May 23, 2014 'Change angels': Mayflower students make impact on Arkansas Children's Hospital
by Sonja J. Keith
Mayflower High School students have earned a statewide reputation as “change angels” for Arkansas Children’s Hospital.
For the last six years, students in the National Honor Society have participated in a special fundraising effort, collecting approximately $10,000 in total contributions.
The National Honor Society has students grades 10 through 12 who have a GPA of 3.5 or higher. In February and March, each was challenged to collect $20 to $25.
Club sponsor Sabrena Thacker and many of her students know firsthand how important ACH is to families. Thacker’s daughter, Alexis, was born a “cord baby.”
The umbilical cord was wrapped around her neck, chest, abdomen and arm. She was fine at birth but later began developing difficulty breathing. “Arkansas Children’s was there so quick,” Thacker said of the helicopter that was dispatched to Conway Regional. “It was a God thing she was OK . . . Today she is perfectly fine.”
After the birth, when Thacker heard about the ACH fundraiser, she knew she wanted to involve her students. That was seven years ago, and today, the fundraiser has become a school tradition.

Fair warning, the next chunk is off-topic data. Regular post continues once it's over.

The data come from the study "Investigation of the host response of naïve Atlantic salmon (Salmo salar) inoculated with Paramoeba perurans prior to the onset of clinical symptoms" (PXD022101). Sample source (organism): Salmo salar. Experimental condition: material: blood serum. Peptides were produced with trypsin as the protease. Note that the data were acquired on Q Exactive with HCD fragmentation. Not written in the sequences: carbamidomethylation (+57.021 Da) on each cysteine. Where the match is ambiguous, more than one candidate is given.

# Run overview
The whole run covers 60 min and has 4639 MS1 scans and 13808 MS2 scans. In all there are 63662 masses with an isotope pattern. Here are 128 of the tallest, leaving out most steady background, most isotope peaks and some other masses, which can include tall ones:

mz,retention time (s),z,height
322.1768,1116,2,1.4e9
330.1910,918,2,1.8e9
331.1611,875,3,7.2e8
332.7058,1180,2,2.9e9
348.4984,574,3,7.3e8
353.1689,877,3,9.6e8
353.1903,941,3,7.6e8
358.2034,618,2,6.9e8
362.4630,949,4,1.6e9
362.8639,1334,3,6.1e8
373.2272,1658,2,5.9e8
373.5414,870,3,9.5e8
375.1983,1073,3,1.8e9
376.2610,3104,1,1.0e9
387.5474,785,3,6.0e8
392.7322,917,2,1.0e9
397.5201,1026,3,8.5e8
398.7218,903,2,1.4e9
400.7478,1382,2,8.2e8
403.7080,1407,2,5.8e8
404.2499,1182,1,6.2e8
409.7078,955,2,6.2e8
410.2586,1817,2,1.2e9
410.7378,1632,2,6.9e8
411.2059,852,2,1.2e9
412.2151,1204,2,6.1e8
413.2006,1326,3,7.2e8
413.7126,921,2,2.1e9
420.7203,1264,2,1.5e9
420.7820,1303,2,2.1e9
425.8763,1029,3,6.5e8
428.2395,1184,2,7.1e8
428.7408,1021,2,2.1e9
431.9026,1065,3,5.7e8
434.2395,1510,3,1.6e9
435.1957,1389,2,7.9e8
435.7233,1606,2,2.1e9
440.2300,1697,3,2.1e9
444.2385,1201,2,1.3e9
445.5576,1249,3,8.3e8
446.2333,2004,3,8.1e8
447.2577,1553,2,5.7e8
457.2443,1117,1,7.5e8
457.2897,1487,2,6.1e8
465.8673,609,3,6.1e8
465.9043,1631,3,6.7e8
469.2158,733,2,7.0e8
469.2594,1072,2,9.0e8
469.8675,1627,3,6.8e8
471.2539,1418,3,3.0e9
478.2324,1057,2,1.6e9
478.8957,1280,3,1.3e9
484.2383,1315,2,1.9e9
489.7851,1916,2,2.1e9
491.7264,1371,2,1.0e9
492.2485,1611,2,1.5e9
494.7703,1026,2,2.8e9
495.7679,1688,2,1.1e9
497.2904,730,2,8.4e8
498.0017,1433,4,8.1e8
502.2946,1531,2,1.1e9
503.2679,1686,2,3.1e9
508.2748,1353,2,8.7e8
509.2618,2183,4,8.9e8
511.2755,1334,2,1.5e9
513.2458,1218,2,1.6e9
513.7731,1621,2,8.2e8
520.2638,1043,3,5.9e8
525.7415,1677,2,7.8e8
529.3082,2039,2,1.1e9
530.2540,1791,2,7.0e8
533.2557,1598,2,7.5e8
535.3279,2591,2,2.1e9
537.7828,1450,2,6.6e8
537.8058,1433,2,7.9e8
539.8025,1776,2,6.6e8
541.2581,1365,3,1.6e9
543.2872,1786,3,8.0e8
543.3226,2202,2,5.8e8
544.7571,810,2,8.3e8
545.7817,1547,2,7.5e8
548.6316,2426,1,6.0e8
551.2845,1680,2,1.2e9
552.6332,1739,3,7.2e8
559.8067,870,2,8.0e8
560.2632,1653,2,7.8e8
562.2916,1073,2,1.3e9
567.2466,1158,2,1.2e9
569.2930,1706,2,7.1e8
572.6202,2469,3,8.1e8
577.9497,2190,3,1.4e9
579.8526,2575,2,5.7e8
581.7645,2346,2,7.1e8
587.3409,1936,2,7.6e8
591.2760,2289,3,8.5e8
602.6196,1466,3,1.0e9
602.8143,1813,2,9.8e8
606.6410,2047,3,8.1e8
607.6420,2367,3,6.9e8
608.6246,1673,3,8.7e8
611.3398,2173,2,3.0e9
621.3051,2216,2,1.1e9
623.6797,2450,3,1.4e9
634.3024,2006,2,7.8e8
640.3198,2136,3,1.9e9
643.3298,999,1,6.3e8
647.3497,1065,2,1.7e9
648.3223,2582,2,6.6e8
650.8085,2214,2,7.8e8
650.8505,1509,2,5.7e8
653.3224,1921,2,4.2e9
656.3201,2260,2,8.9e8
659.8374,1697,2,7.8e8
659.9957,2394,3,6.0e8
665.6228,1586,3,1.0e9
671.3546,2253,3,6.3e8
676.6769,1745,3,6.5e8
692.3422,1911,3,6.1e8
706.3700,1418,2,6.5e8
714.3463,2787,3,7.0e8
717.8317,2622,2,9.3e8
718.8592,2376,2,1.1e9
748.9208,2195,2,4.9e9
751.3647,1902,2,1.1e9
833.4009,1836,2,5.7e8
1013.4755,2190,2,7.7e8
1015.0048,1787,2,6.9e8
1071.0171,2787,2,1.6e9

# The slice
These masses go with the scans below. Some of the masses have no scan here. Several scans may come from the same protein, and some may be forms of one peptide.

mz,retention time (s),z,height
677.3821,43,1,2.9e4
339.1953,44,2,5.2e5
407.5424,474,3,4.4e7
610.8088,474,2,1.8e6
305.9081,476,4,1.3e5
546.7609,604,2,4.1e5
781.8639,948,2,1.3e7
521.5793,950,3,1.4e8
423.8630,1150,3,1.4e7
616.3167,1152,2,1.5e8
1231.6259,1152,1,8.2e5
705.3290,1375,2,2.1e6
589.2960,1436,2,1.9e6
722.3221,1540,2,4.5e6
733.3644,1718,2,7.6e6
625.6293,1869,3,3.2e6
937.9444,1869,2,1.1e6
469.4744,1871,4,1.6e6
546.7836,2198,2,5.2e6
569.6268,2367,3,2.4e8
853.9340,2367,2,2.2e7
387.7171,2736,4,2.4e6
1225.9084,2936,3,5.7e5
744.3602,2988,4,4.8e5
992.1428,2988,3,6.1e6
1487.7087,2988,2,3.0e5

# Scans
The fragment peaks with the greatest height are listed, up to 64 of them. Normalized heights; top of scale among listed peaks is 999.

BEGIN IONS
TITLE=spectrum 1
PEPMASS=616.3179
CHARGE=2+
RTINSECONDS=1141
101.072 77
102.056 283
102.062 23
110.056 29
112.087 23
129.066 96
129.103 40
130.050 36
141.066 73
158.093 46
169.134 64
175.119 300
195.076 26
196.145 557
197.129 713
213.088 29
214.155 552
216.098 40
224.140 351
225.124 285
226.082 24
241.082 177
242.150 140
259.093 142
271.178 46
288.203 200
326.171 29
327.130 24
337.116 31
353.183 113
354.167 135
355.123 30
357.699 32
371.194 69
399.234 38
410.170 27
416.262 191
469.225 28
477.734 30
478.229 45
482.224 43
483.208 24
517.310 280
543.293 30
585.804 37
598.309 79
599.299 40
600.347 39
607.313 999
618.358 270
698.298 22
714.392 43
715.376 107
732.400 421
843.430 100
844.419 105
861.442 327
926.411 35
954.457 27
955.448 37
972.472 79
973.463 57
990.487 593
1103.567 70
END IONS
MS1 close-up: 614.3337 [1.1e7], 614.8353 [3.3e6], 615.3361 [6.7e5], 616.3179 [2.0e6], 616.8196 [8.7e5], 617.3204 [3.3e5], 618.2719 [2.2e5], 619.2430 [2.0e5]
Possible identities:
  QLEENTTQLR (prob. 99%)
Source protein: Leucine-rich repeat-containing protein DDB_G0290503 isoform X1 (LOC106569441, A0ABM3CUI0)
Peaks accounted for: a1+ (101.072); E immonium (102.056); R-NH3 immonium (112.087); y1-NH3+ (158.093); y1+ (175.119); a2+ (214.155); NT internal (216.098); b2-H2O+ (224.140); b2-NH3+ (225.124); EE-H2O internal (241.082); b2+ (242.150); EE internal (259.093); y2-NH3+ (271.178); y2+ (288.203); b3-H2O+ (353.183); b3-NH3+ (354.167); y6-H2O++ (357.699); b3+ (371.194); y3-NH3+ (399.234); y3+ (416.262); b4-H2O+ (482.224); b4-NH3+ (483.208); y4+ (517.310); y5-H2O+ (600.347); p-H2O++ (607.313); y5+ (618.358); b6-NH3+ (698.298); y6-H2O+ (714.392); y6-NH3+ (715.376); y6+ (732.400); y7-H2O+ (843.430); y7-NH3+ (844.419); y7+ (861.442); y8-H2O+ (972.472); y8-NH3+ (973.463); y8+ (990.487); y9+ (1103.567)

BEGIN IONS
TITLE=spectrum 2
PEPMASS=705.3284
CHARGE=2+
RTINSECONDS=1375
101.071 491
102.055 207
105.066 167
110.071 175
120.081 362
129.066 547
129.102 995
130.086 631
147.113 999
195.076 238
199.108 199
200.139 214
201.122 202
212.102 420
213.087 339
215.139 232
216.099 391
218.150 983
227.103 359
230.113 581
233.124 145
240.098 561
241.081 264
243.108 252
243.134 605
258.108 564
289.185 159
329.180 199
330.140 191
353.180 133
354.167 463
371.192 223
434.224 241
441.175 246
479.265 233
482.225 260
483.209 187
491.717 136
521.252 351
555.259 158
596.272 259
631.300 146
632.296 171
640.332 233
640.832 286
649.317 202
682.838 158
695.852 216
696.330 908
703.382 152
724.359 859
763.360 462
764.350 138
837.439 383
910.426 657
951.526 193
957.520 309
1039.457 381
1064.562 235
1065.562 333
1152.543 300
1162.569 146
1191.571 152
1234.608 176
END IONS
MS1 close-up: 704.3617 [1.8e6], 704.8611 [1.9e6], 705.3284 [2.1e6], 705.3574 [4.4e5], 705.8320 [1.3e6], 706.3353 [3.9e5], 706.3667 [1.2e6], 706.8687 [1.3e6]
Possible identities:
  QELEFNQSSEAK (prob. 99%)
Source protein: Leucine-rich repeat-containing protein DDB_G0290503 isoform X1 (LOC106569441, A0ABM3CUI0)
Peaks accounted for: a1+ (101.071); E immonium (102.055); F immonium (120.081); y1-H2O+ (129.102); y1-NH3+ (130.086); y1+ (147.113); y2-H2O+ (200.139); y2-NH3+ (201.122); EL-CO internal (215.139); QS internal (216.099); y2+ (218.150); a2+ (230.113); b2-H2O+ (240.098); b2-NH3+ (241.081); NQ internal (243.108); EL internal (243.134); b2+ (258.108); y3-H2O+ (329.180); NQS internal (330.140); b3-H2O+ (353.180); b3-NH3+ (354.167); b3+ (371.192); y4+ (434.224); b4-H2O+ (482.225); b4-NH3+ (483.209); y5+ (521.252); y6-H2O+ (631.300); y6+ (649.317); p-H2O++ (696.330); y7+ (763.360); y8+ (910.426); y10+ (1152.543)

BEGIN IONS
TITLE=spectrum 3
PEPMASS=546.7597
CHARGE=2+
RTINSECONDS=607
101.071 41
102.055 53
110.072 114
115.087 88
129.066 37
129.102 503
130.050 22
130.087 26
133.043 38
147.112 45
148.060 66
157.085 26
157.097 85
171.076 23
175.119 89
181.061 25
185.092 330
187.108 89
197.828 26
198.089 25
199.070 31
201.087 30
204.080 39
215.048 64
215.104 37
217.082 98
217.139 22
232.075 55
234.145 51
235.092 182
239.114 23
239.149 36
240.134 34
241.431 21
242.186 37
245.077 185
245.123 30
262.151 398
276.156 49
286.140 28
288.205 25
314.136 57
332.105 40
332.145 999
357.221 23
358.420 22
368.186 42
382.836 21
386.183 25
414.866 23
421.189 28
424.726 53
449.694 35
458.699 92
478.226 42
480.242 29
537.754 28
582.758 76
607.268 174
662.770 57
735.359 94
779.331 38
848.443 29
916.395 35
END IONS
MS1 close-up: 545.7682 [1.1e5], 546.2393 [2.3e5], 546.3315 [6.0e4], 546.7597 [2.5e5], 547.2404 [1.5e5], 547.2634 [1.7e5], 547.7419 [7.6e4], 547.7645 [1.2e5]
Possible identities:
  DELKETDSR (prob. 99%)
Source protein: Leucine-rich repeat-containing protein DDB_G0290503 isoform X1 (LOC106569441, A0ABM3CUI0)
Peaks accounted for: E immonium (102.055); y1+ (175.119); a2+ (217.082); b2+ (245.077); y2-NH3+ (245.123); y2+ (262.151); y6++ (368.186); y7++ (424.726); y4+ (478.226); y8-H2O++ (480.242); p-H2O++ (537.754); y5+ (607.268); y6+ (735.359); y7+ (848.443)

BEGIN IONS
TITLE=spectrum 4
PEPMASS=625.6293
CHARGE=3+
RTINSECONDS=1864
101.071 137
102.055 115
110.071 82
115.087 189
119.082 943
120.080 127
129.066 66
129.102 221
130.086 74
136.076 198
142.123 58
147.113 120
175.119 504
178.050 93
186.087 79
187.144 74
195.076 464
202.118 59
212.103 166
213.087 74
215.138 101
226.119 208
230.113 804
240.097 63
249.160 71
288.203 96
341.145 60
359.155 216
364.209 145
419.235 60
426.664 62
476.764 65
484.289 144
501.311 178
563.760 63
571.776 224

In addition to the monetary donations, the school library donates books purchased with funds from a school book fair. The Beta Club donates baby booties.
Thacker said the students enjoy making the trip to Arkansas Children’s to turn in the school’s donation, and getting to see B98.5 host Jeff Matthews is a bonus. “Jeff Matthews plays a huge part in this.”
Students who raise $100 or more have a chance to “earn their wings” and are presented with special T-shirts. Collin Rowell raised the most among his classmates: $211.
Students collect donations in a variety of ways — from going door-to-door and setting up collection containers at businesses as well as reaching out to friends through social media.
This year, Mayflower sophomores are taking the school’s support of ACH a step farther, collecting soft drink can tabs to raise money for the Ronald McDonald House. They also will be involved in the remodeling of a room at the house.
Each year, Mayflower has been named the top-producing school, earning students prizes. But that’s not why they are involved. “It gives us something to look forward to and be proud of,” said student Lane Harrison.
Editor’s note: This story was written before the April 27 tornado that struck Faulkner County, including Mayflower. “My kids jumped right in, doing so much for our community without being asked,” said Thacker. “It was a proud moment as well as heartbreaking as so many are without homes.”